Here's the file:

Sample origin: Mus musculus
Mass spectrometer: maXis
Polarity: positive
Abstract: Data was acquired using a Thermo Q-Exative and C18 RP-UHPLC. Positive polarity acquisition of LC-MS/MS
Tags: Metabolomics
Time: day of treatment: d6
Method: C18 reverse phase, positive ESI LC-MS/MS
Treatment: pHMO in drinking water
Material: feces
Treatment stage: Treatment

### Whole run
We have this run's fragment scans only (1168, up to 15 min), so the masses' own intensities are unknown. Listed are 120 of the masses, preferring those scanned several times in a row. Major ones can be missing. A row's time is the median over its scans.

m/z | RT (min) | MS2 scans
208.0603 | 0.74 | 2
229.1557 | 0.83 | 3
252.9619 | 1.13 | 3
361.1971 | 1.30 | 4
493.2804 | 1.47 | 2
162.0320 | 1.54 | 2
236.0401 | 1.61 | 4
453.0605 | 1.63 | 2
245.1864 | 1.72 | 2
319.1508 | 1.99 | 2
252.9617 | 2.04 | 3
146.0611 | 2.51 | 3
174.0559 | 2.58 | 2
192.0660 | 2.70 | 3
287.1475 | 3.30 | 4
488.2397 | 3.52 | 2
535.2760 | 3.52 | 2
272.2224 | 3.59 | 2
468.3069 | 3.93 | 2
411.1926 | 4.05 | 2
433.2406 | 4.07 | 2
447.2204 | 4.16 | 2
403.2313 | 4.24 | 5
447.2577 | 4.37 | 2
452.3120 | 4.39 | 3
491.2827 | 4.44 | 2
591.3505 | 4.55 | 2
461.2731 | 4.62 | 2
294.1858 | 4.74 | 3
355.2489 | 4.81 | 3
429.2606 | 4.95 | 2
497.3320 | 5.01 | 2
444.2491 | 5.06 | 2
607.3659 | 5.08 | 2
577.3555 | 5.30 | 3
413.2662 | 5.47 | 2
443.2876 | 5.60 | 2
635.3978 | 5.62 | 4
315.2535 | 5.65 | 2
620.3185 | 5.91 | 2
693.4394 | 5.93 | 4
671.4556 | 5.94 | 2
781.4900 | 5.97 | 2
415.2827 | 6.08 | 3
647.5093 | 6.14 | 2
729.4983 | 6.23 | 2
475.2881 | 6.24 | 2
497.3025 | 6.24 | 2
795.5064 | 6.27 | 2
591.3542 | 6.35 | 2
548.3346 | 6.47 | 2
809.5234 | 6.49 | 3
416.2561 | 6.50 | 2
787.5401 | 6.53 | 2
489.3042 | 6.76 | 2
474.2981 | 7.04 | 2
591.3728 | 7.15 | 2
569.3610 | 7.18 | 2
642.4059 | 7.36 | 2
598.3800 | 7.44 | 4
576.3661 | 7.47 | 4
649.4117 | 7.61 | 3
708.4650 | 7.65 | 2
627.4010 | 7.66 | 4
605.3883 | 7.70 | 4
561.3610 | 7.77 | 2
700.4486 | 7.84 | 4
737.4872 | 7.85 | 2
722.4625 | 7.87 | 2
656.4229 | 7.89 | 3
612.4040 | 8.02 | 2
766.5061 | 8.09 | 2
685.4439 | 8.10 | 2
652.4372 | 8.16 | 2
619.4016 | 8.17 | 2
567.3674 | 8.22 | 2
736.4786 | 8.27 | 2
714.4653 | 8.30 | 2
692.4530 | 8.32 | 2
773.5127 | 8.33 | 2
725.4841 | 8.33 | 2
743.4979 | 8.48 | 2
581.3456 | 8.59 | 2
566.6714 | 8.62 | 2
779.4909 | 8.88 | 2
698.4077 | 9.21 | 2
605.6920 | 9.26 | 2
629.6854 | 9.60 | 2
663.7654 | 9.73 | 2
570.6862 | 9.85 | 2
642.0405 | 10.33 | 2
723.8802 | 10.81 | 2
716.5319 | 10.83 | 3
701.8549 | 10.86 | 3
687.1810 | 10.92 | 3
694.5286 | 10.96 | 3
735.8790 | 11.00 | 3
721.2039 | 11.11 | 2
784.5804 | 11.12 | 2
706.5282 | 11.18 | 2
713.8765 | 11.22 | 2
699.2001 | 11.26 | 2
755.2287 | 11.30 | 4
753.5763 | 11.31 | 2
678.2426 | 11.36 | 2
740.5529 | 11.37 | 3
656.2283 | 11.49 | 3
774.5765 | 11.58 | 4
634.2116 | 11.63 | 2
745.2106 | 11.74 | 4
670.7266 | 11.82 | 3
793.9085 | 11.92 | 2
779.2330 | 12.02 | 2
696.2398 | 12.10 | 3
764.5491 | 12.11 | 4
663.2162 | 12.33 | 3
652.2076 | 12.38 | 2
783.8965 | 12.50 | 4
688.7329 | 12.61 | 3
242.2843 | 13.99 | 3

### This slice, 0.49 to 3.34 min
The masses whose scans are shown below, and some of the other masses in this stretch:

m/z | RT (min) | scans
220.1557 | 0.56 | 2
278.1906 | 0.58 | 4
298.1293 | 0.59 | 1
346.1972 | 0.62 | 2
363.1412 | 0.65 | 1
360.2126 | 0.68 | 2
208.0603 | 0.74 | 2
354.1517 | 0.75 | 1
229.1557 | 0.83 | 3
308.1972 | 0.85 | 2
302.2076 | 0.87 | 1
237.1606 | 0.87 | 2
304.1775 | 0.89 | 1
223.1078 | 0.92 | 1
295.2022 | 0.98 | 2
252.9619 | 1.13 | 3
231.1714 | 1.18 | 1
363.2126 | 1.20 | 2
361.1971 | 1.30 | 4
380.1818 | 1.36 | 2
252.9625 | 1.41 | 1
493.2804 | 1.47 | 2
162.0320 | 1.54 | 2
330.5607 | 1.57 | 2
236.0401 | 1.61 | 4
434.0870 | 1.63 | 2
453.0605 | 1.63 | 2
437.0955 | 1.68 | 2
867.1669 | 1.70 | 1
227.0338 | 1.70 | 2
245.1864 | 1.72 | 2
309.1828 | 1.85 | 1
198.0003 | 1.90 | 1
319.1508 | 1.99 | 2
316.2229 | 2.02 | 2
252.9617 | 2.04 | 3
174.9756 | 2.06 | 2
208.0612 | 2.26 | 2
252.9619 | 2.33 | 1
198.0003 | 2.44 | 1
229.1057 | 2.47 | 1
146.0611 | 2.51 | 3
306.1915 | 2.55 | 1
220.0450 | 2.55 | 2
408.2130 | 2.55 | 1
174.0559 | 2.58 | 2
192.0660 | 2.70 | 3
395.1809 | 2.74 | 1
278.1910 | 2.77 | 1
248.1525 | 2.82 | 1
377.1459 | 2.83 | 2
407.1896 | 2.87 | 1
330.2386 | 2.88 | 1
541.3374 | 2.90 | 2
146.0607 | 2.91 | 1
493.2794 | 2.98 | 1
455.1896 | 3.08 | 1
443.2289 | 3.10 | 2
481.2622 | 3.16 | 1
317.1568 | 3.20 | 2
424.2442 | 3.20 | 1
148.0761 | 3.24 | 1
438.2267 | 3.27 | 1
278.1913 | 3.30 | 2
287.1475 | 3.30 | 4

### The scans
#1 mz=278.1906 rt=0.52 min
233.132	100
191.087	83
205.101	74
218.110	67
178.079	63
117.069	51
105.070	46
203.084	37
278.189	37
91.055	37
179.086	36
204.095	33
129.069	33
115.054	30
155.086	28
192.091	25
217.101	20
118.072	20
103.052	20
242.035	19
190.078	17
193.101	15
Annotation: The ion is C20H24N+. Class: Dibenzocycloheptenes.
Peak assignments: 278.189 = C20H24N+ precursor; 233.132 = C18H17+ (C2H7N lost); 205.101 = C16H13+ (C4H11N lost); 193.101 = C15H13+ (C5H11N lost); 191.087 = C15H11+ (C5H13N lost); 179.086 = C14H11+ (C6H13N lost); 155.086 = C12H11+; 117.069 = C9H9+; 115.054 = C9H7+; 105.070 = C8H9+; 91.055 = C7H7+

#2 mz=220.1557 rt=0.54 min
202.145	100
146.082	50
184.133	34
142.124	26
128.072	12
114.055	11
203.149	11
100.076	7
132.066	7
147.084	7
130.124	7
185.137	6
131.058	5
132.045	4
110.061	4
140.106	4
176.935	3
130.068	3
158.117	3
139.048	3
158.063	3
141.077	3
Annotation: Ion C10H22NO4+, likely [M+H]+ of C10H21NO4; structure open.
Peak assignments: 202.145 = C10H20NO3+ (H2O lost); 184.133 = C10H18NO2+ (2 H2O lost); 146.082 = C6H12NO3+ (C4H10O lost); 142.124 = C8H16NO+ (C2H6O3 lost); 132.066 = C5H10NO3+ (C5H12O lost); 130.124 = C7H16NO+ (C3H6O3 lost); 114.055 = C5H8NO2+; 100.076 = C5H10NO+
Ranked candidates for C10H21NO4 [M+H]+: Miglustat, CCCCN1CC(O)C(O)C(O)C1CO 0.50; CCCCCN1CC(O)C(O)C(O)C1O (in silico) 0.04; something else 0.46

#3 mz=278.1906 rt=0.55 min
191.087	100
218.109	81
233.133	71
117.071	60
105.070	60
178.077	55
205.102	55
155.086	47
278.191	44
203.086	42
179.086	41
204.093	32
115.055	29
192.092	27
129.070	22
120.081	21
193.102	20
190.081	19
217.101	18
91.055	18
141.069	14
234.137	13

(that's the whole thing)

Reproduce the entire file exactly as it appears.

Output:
Sample origin: Mus musculus
Mass spectrometer: maXis
Polarity: positive
Abstract: Data was acquired using a Thermo Q-Exative and C18 RP-UHPLC. Positive polarity acquisition of LC-MS/MS
Tags: Metabolomics
Time: day of treatment: d6
Method: C18 reverse phase, positive ESI LC-MS/MS
Treatment: pHMO in drinking water
Material: feces
Treatment stage: Treatment

### Whole run
We have this run's fragment scans only (1168, up to 15 min), so the masses' own intensities are unknown. Listed are 120 of the masses, preferring those scanned several times in a row. Major ones can be missing. A row's time is the median over its scans.

m/z | RT (min) | MS2 scans
208.0603 | 0.74 | 2
229.1557 | 0.83 | 3
252.9619 | 1.13 | 3
361.1971 | 1.30 | 4
493.2804 | 1.47 | 2
162.0320 | 1.54 | 2
236.0401 | 1.61 | 4
453.0605 | 1.63 | 2
245.1864 | 1.72 | 2
319.1508 | 1.99 | 2
252.9617 | 2.04 | 3
146.0611 | 2.51 | 3
174.0559 | 2.58 | 2
192.0660 | 2.70 | 3
287.1475 | 3.30 | 4
488.2397 | 3.52 | 2
535.2760 | 3.52 | 2
272.2224 | 3.59 | 2
468.3069 | 3.93 | 2
411.1926 | 4.05 | 2
433.2406 | 4.07 | 2
447.2204 | 4.16 | 2
403.2313 | 4.24 | 5
447.2577 | 4.37 | 2
452.3120 | 4.39 | 3
491.2827 | 4.44 | 2
591.3505 | 4.55 | 2
461.2731 | 4.62 | 2
294.1858 | 4.74 | 3
355.2489 | 4.81 | 3
429.2606 | 4.95 | 2
497.3320 | 5.01 | 2
444.2491 | 5.06 | 2
607.3659 | 5.08 | 2
577.3555 | 5.30 | 3
413.2662 | 5.47 | 2
443.2876 | 5.60 | 2
635.3978 | 5.62 | 4
315.2535 | 5.65 | 2
620.3185 | 5.91 | 2
693.4394 | 5.93 | 4
671.4556 | 5.94 | 2
781.4900 | 5.97 | 2
415.2827 | 6.08 | 3
647.5093 | 6.14 | 2
729.4983 | 6.23 | 2
475.2881 | 6.24 | 2
497.3025 | 6.24 | 2
795.5064 | 6.27 | 2
591.3542 | 6.35 | 2
548.3346 | 6.47 | 2
809.5234 | 6.49 | 3
416.2561 | 6.50 | 2
787.5401 | 6.53 | 2
489.3042 | 6.76 | 2
474.2981 | 7.04 | 2
591.3728 | 7.15 | 2
569.3610 | 7.18 | 2
642.4059 | 7.36 | 2
598.3800 | 7.44 | 4
576.3661 | 7.47 | 4
649.4117 | 7.61 | 3
708.4650 | 7.65 | 2
627.4010 | 7.66 | 4
605.3883 | 7.70 | 4
561.3610 | 7.77 | 2
700.4486 | 7.84 | 4
737.4872 | 7.85 | 2
722.4625 | 7.87 | 2
656.4229 | 7.89 | 3
612.4040 | 8.02 | 2
766.5061 | 8.09 | 2
685.4439 | 8.10 | 2
652.4372 | 8.16 | 2
619.4016 | 8.17 | 2
567.3674 | 8.22 | 2
736.4786 | 8.27 | 2
714.4653 | 8.30 | 2
692.4530 | 8.32 | 2
773.5127 | 8.33 | 2
725.4841 | 8.33 | 2
743.4979 | 8.48 | 2
581.3456 | 8.59 | 2
566.6714 | 8.62 | 2
779.4909 | 8.88 | 2
698.4077 | 9.21 | 2
605.6920 | 9.26 | 2
629.6854 | 9.60 | 2
663.7654 | 9.73 | 2
570.6862 | 9.85 | 2
642.0405 | 10.33 | 2
723.8802 | 10.81 | 2
716.5319 | 10.83 | 3
701.8549 | 10.86 | 3
687.1810 | 10.92 | 3
694.5286 | 10.96 | 3
735.8790 | 11.00 | 3
721.2039 | 11.11 | 2
784.5804 | 11.12 | 2
706.5282 | 11.18 | 2
713.8765 | 11.22 | 2
699.2001 | 11.26 | 2
755.2287 | 11.30 | 4
753.5763 | 11.31 | 2
678.2426 | 11.36 | 2
740.5529 | 11.37 | 3
656.2283 | 11.49 | 3
774.5765 | 11.58 | 4
634.2116 | 11.63 | 2
745.2106 | 11.74 | 4
670.7266 | 11.82 | 3
793.9085 | 11.92 | 2
779.2330 | 12.02 | 2
696.2398 | 12.10 | 3
764.5491 | 12.11 | 4
663.2162 | 12.33 | 3
652.2076 | 12.38 | 2
783.8965 | 12.50 | 4
688.7329 | 12.61 | 3
242.2843 | 13.99 | 3

### This slice, 0.49 to 3.34 min
The masses whose scans are shown below, and some of the other masses in this stretch:

m/z | RT (min) | scans
220.1557 | 0.56 | 2
278.1906 | 0.58 | 4
298.1293 | 0.59 | 1
346.1972 | 0.62 | 2
363.1412 | 0.65 | 1
360.2126 | 0.68 | 2
208.0603 | 0.74 | 2
354.1517 | 0.75 | 1
229.1557 | 0.83 | 3
308.1972 | 0.85 | 2
302.2076 | 0.87 | 1
237.1606 | 0.87 | 2
304.1775 | 0.89 | 1
223.1078 | 0.92 | 1
295.2022 | 0.98 | 2
252.9619 | 1.13 | 3
231.1714 | 1.18 | 1
363.2126 | 1.20 | 2
361.1971 | 1.30 | 4
380.1818 | 1.36 | 2
252.9625 | 1.41 | 1
493.2804 | 1.47 | 2
162.0320 | 1.54 | 2
330.5607 | 1.57 | 2
236.0401 | 1.61 | 4
434.0870 | 1.63 | 2
453.0605 | 1.63 | 2
437.0955 | 1.68 | 2
867.1669 | 1.70 | 1
227.0338 | 1.70 | 2
245.1864 | 1.72 | 2
309.1828 | 1.85 | 1
198.0003 | 1.90 | 1
319.1508 | 1.99 | 2
316.2229 | 2.02 | 2
252.9617 | 2.04 | 3
174.9756 | 2.06 | 2
208.0612 | 2.26 | 2
252.9619 | 2.33 | 1
198.0003 | 2.44 | 1
229.1057 | 2.47 | 1
146.0611 | 2.51 | 3
306.1915 | 2.55 | 1
220.0450 | 2.55 | 2
408.2130 | 2.55 | 1
174.0559 | 2.58 | 2
192.0660 | 2.70 | 3
395.1809 | 2.74 | 1
278.1910 | 2.77 | 1
248.1525 | 2.82 | 1
377.1459 | 2.83 | 2
407.1896 | 2.87 | 1
330.2386 | 2.88 | 1
541.3374 | 2.90 | 2
146.0607 | 2.91 | 1
493.2794 | 2.98 | 1
455.1896 | 3.08 | 1
443.2289 | 3.10 | 2
481.2622 | 3.16 | 1
317.1568 | 3.20 | 2
424.2442 | 3.20 | 1
148.0761 | 3.24 | 1
438.2267 | 3.27 | 1
278.1913 | 3.30 | 2
287.1475 | 3.30 | 4

### The scans
#1 mz=278.1906 rt=0.52 min
233.132	100
191.087	83
205.101	74
218.110	67
178.079	63
117.069	51
105.070	46
203.084	37
278.189	37
91.055	37
179.086	36
204.095	33
129.069	33
115.054	30
155.086	28
192.091	25
217.101	20
118.072	20
103.052	20
242.035	19
190.078	17
193.101	15
Annotation: The ion is C20H24N+. Class: Dibenzocycloheptenes.
Peak assignments: 278.189 = C20H24N+ precursor; 233.132 = C18H17+ (C2H7N lost); 205.101 = C16H13+ (C4H11N lost); 193.101 = C15H13+ (C5H11N lost); 191.087 = C15H11+ (C5H13N lost); 179.086 = C14H11+ (C6H13N lost); 155.086 = C12H11+; 117.069 = C9H9+; 115.054 = C9H7+; 105.070 = C8H9+; 91.055 = C7H7+

#2 mz=220.1557 rt=0.54 min
202.145	100
146.082	50
184.133	34
142.124	26
128.072	12
114.055	11
203.149	11
100.076	7
132.066	7
147.084	7
130.124	7
185.137	6
131.058	5
132.045	4
110.061	4
140.106	4
176.935	3
130.068	3
158.117	3
139.048	3
158.063	3
141.077	3
Annotation: Ion C10H22NO4+, likely [M+H]+ of C10H21NO4; structure open.
Peak assignments: 202.145 = C10H20NO3+ (H2O lost); 184.133 = C10H18NO2+ (2 H2O lost); 146.082 = C6H12NO3+ (C4H10O lost); 142.124 = C8H16NO+ (C2H6O3 lost); 132.066 = C5H10NO3+ (C5H12O lost); 130.124 = C7H16NO+ (C3H6O3 lost); 114.055 = C5H8NO2+; 100.076 = C5H10NO+
Ranked candidates for C10H21NO4 [M+H]+: Miglustat, CCCCN1CC(O)C(O)C(O)C1CO 0.50; CCCCCN1CC(O)C(O)C(O)C1O (in silico) 0.04; something else 0.46

#3 mz=278.1906 rt=0.55 min
191.087	100
218.109	81
233.133	71
117.071	60
105.070	60
178.077	55
205.102	55
155.086	47
278.191	44
203.086	42
179.086	41
204.093	32
115.055	29
192.092	27
129.070	22
120.081	21
193.102	20
190.081	19
217.101	18
91.055	18
141.069	14
234.137	13